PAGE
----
How would I amend a 12V fan to take 2*5V?

The 12V fan has 2 wires on it. one would take 12V the other GND.

I'd like to be able to feed it 5V and 5V, instead of just 12V.

What do I need to do it?

I'm a geek but not an electronics geek..so if there is terminology, please use it but tell me what it means..

  • \$\begingroup\$ Why do you need 2*5V? \$\endgroup\$ – suha Jun 28 '12 at 8:54
  • \$\begingroup\$ The 5V is USB from my laptop. it's for powering a 12V 0.1A 1.2W fan externally from my laptop's USB \$\endgroup\$ – barlop Jun 28 '12 at 8:59
  • 1
    \$\begingroup\$ I suggest you shop around for a 5V fan. Far easier than inserting a 5->12 converter. \$\endgroup\$ – Wouter van Ooijen Jun 28 '12 at 18:28

You can't make 10 V from two times 5 V unless they are completely separated. In that case you can place them in series.

The best way to get 12 V from 5 V is to use a switcher, or SMPS (Switch-Mode Power Supply). Buck types deliver a lower output voltage than the input, boost give a higher output voltage, so you want the latter. 5 V in to 12 V out is a piece of cake for a boost switcher.

Switchers can be very efficient (little power lost), and therefore often very compact as well. Keep in mind that you can't fool the laws of thermodynamics: if your fan would need 200 mA, for instance, that's 2.4 W, then the 5 V supply has to deliver that too, and 2.4 W at 5 V is 480 mA, not 200. Make that probably 600 mA because there's still some losses in the switcher.


enter image description here

So check how much current (or power) the fan needs at 12 V, and that the 5 V supply can deliver the required power.

If you want to power a 1.2 W fan from your USB port you'll need more than 240 mA from it, probably around 300 mA. A USB port can deliver up to 500 mA, but that has to be negotiated with the host (part of the USB software protocol). Without negotiation you can only get 100 mA, and that's not enough.

Further reading
Powering electronics from the USB port, TI application note

  • \$\begingroup\$ see my comment to my question. what's the difference between using a step up voltage regulator, and a step up SMPS? \$\endgroup\$ – barlop Jun 28 '12 at 9:03
  • \$\begingroup\$ They're the same. The SMPS is a voltage regulator, and step up is what the electronic principle behind it is called. (I updated my answer.) \$\endgroup\$ – stevenvh Jun 28 '12 at 9:13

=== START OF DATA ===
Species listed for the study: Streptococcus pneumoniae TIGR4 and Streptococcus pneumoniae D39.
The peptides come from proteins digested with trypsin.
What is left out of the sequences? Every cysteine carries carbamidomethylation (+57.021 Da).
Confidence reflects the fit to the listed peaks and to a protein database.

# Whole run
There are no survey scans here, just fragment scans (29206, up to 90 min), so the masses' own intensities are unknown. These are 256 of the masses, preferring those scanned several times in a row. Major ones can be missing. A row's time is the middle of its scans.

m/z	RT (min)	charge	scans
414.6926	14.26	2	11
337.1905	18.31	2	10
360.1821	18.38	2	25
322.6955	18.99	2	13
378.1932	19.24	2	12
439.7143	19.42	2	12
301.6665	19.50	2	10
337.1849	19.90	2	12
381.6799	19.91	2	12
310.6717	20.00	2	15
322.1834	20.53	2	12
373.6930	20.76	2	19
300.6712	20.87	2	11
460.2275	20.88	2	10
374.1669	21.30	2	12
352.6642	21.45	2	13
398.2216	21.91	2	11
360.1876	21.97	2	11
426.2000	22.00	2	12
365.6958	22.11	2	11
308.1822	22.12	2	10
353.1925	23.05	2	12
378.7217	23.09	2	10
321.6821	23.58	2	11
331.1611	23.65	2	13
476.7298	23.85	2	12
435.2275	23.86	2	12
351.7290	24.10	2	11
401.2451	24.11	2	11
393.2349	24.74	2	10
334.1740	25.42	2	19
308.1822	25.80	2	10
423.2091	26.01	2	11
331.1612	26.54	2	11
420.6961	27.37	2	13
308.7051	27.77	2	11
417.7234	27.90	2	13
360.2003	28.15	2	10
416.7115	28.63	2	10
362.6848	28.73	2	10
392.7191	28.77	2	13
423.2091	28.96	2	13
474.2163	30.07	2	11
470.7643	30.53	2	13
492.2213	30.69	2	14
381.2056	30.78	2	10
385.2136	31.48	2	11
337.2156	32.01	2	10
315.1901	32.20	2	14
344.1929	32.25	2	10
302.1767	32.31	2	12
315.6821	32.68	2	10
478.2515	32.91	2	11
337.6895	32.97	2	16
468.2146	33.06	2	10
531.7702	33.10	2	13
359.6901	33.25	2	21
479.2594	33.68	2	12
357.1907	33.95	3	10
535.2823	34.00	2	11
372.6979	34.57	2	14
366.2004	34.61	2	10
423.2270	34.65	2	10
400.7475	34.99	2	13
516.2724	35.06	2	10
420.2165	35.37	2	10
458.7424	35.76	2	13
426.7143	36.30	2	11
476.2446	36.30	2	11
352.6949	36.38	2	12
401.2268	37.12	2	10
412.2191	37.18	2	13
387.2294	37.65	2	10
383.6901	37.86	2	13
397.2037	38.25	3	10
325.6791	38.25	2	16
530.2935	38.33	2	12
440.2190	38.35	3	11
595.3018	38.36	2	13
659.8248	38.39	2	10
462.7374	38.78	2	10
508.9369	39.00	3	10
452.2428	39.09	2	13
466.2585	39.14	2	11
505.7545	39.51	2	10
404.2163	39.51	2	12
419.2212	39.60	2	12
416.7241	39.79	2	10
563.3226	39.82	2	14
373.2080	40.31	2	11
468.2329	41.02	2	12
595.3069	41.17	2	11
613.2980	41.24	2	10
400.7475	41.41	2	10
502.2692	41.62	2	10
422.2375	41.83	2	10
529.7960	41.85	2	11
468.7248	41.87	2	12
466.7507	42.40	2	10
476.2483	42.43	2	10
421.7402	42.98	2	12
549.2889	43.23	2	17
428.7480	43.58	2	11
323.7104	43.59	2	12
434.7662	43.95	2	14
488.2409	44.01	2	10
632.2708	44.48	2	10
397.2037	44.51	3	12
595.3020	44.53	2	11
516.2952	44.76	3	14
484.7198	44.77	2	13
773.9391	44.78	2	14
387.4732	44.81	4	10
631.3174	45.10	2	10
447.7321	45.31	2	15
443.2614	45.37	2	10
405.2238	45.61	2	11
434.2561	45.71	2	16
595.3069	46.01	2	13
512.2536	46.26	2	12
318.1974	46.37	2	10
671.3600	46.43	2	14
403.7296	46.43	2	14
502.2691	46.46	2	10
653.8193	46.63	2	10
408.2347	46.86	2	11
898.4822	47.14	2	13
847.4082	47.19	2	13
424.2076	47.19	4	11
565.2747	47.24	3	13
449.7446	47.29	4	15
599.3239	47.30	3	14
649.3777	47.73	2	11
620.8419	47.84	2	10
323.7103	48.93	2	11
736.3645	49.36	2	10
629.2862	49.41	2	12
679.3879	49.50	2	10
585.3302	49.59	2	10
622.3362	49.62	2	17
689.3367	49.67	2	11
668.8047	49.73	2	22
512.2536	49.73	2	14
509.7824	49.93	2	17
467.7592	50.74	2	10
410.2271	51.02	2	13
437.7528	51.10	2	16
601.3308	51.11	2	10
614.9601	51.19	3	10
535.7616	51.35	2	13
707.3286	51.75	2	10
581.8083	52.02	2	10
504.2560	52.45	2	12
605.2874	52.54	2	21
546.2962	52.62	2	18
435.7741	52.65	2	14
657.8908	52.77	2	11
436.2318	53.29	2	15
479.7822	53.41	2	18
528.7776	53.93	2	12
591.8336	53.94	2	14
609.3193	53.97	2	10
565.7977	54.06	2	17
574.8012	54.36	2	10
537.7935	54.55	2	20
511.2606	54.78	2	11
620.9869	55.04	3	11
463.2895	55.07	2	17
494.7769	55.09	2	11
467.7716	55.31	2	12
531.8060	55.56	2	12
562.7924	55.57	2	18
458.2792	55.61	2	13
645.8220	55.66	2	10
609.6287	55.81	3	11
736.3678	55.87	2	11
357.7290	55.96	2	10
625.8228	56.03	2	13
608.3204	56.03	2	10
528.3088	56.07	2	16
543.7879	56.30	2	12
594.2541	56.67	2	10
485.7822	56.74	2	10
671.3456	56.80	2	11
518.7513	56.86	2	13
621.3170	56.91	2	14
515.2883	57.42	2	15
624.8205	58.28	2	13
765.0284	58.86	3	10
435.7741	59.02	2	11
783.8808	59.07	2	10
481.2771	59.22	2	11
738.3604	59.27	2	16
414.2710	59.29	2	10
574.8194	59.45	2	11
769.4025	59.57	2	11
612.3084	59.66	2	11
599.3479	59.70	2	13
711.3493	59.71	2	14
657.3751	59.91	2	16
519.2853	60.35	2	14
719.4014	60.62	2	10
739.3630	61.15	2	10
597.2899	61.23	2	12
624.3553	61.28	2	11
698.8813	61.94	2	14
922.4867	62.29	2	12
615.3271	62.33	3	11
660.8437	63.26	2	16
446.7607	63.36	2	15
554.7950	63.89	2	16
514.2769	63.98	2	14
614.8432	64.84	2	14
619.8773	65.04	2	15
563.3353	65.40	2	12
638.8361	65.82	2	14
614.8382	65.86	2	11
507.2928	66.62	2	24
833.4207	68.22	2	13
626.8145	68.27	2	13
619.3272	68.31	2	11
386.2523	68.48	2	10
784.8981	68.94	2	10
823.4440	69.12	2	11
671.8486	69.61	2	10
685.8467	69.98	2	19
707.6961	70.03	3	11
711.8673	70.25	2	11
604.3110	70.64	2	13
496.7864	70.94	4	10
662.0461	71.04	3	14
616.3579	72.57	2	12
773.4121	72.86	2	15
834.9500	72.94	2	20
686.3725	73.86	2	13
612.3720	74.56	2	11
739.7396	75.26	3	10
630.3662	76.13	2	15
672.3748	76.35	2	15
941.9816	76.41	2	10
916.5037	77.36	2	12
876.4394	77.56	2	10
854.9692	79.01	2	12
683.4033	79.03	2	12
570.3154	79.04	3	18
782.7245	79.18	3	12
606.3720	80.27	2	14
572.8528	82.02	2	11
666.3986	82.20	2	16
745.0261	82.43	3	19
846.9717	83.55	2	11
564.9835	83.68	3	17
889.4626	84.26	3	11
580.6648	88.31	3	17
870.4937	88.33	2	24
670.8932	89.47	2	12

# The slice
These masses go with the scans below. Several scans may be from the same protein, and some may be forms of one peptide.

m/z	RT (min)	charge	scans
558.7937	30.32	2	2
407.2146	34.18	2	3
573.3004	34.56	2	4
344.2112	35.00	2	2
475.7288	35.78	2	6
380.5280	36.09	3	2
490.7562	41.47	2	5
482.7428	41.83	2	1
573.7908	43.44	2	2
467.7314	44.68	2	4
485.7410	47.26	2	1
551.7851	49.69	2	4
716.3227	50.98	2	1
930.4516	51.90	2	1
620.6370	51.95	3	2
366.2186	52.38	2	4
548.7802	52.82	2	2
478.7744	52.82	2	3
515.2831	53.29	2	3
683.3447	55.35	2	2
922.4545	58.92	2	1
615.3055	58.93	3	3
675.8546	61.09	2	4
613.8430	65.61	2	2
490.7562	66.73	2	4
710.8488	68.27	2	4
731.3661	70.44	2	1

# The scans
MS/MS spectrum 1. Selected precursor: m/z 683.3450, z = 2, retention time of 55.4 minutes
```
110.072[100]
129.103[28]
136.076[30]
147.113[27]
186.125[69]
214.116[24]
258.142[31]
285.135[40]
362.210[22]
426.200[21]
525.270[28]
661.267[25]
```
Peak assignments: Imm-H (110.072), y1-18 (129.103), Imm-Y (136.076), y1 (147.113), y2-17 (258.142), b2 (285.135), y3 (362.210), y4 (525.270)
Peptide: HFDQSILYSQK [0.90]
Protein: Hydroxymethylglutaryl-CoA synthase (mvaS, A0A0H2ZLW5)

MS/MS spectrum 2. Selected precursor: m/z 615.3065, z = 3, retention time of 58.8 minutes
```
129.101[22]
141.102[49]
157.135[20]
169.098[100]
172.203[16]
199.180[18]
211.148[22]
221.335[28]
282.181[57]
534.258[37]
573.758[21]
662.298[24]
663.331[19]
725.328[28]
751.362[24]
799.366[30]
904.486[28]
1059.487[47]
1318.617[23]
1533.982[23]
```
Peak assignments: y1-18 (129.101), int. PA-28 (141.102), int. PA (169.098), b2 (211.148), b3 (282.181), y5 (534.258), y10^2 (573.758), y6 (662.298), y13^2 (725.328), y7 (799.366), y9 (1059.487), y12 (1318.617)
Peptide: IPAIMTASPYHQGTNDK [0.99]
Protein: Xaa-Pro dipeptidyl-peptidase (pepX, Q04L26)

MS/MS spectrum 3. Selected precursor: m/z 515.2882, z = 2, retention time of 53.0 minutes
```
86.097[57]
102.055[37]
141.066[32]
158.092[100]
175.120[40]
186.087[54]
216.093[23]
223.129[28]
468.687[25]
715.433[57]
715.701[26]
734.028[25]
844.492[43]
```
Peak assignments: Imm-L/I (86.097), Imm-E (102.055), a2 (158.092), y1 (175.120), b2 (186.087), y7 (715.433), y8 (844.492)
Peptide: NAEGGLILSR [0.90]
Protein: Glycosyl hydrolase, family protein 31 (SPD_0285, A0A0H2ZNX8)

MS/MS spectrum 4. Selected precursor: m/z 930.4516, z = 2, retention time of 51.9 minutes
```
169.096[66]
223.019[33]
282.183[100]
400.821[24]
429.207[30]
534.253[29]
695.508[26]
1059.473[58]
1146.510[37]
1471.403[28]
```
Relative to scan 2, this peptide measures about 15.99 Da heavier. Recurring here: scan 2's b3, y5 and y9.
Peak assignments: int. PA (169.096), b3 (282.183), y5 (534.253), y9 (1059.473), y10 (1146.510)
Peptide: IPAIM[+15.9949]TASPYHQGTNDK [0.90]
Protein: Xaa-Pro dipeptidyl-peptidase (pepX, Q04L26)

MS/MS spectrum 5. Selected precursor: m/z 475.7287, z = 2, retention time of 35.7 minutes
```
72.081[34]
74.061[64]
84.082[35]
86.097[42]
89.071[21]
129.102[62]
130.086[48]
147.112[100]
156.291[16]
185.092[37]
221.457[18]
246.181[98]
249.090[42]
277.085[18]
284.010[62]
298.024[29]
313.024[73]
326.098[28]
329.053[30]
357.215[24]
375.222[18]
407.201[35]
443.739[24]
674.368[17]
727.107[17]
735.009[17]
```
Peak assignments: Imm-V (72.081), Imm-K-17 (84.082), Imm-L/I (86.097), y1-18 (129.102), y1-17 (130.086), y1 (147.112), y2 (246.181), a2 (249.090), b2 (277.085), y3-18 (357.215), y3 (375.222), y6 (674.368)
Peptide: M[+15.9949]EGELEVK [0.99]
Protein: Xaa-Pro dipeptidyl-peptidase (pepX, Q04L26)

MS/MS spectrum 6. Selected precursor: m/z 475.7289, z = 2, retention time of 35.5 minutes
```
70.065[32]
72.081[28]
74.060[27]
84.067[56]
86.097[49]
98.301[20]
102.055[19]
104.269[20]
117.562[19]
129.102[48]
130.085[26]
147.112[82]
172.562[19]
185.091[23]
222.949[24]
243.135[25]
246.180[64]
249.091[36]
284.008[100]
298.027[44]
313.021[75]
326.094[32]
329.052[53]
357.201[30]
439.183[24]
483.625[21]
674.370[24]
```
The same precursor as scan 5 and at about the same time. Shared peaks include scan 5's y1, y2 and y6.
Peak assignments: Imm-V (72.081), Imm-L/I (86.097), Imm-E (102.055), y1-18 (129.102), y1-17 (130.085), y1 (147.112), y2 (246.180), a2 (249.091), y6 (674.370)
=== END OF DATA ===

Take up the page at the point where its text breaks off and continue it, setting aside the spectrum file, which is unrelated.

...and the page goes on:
• \$\begingroup\$ how can I get the negotiation? \$\endgroup\$ – barlop Jun 28 '12 at 9:19
  • \$\begingroup\$ perhaps i should make how to get the negotiation another question? \$\endgroup\$ – barlop Jun 28 '12 at 9:20
  • \$\begingroup\$ You'll need an USB capable microcontroller to talk to the host (your laptop), and I'm not sure if it's worth the trouble. Can't you use a 12 V wall wart or is this for in the field use? \$\endgroup\$ – stevenvh Jun 28 '12 at 9:48

If you have two isolated power sources, connect them in series and the fan will most likely work fine. So basically connect the positive side of one source to the negative side of another source. I've been running several 12 V fans for years at 10 V and so far, so good.

If you try to do the above and the sources are not isolated, expect a short circuit, sparks and possibly a loud bang and melted cables.

The simplest way to determine if the sources are isolated is to test them with a multimeter. There should be no connection between their negative pins. If there is, you can't use them directly. If you're not certain about the sources, provide us with more information and we might be able to help.

If the sources aren't isolated, you may have to use a boost converter to increase the voltage. If the single 5 V source doesn't have enough current, you may be able to connect the two sources in parallel to provide more current, but we'll need more information to be able to tell you how safe the connection is.

  • \$\begingroup\$ see my comment to my question. there's no -5V. just +5V and GND. or +5V,GND and +5V and GND. \$\endgroup\$ – barlop Jun 28 '12 at 9:02

(I'm guessing this is a PC style fan? Why are you trying to do this - what effect do you want to achieve?)

Power doesn't really work like that. You might try feeding it 5V on the 12V wire, this may cause it to turn slowly. Otherwise you'll need a suitable DC-DC converter module ("boost converter") - these are available already built.

If your computer has a -5V rail which is capable of supplying suitable current, then connecting the fan across the +5V and -5V should make it turn. But I can't think why you'd do that.

  • \$\begingroup\$ The -5V rail was removed from the ATX spec in v2.01 (2004); so it's unlikely that any recent PSUs will provide it. \$\endgroup\$ – Dan Neely Jun 28 '12 at 12:36

Not the answer you're looking for? Browse other questions tagged or ask your own question.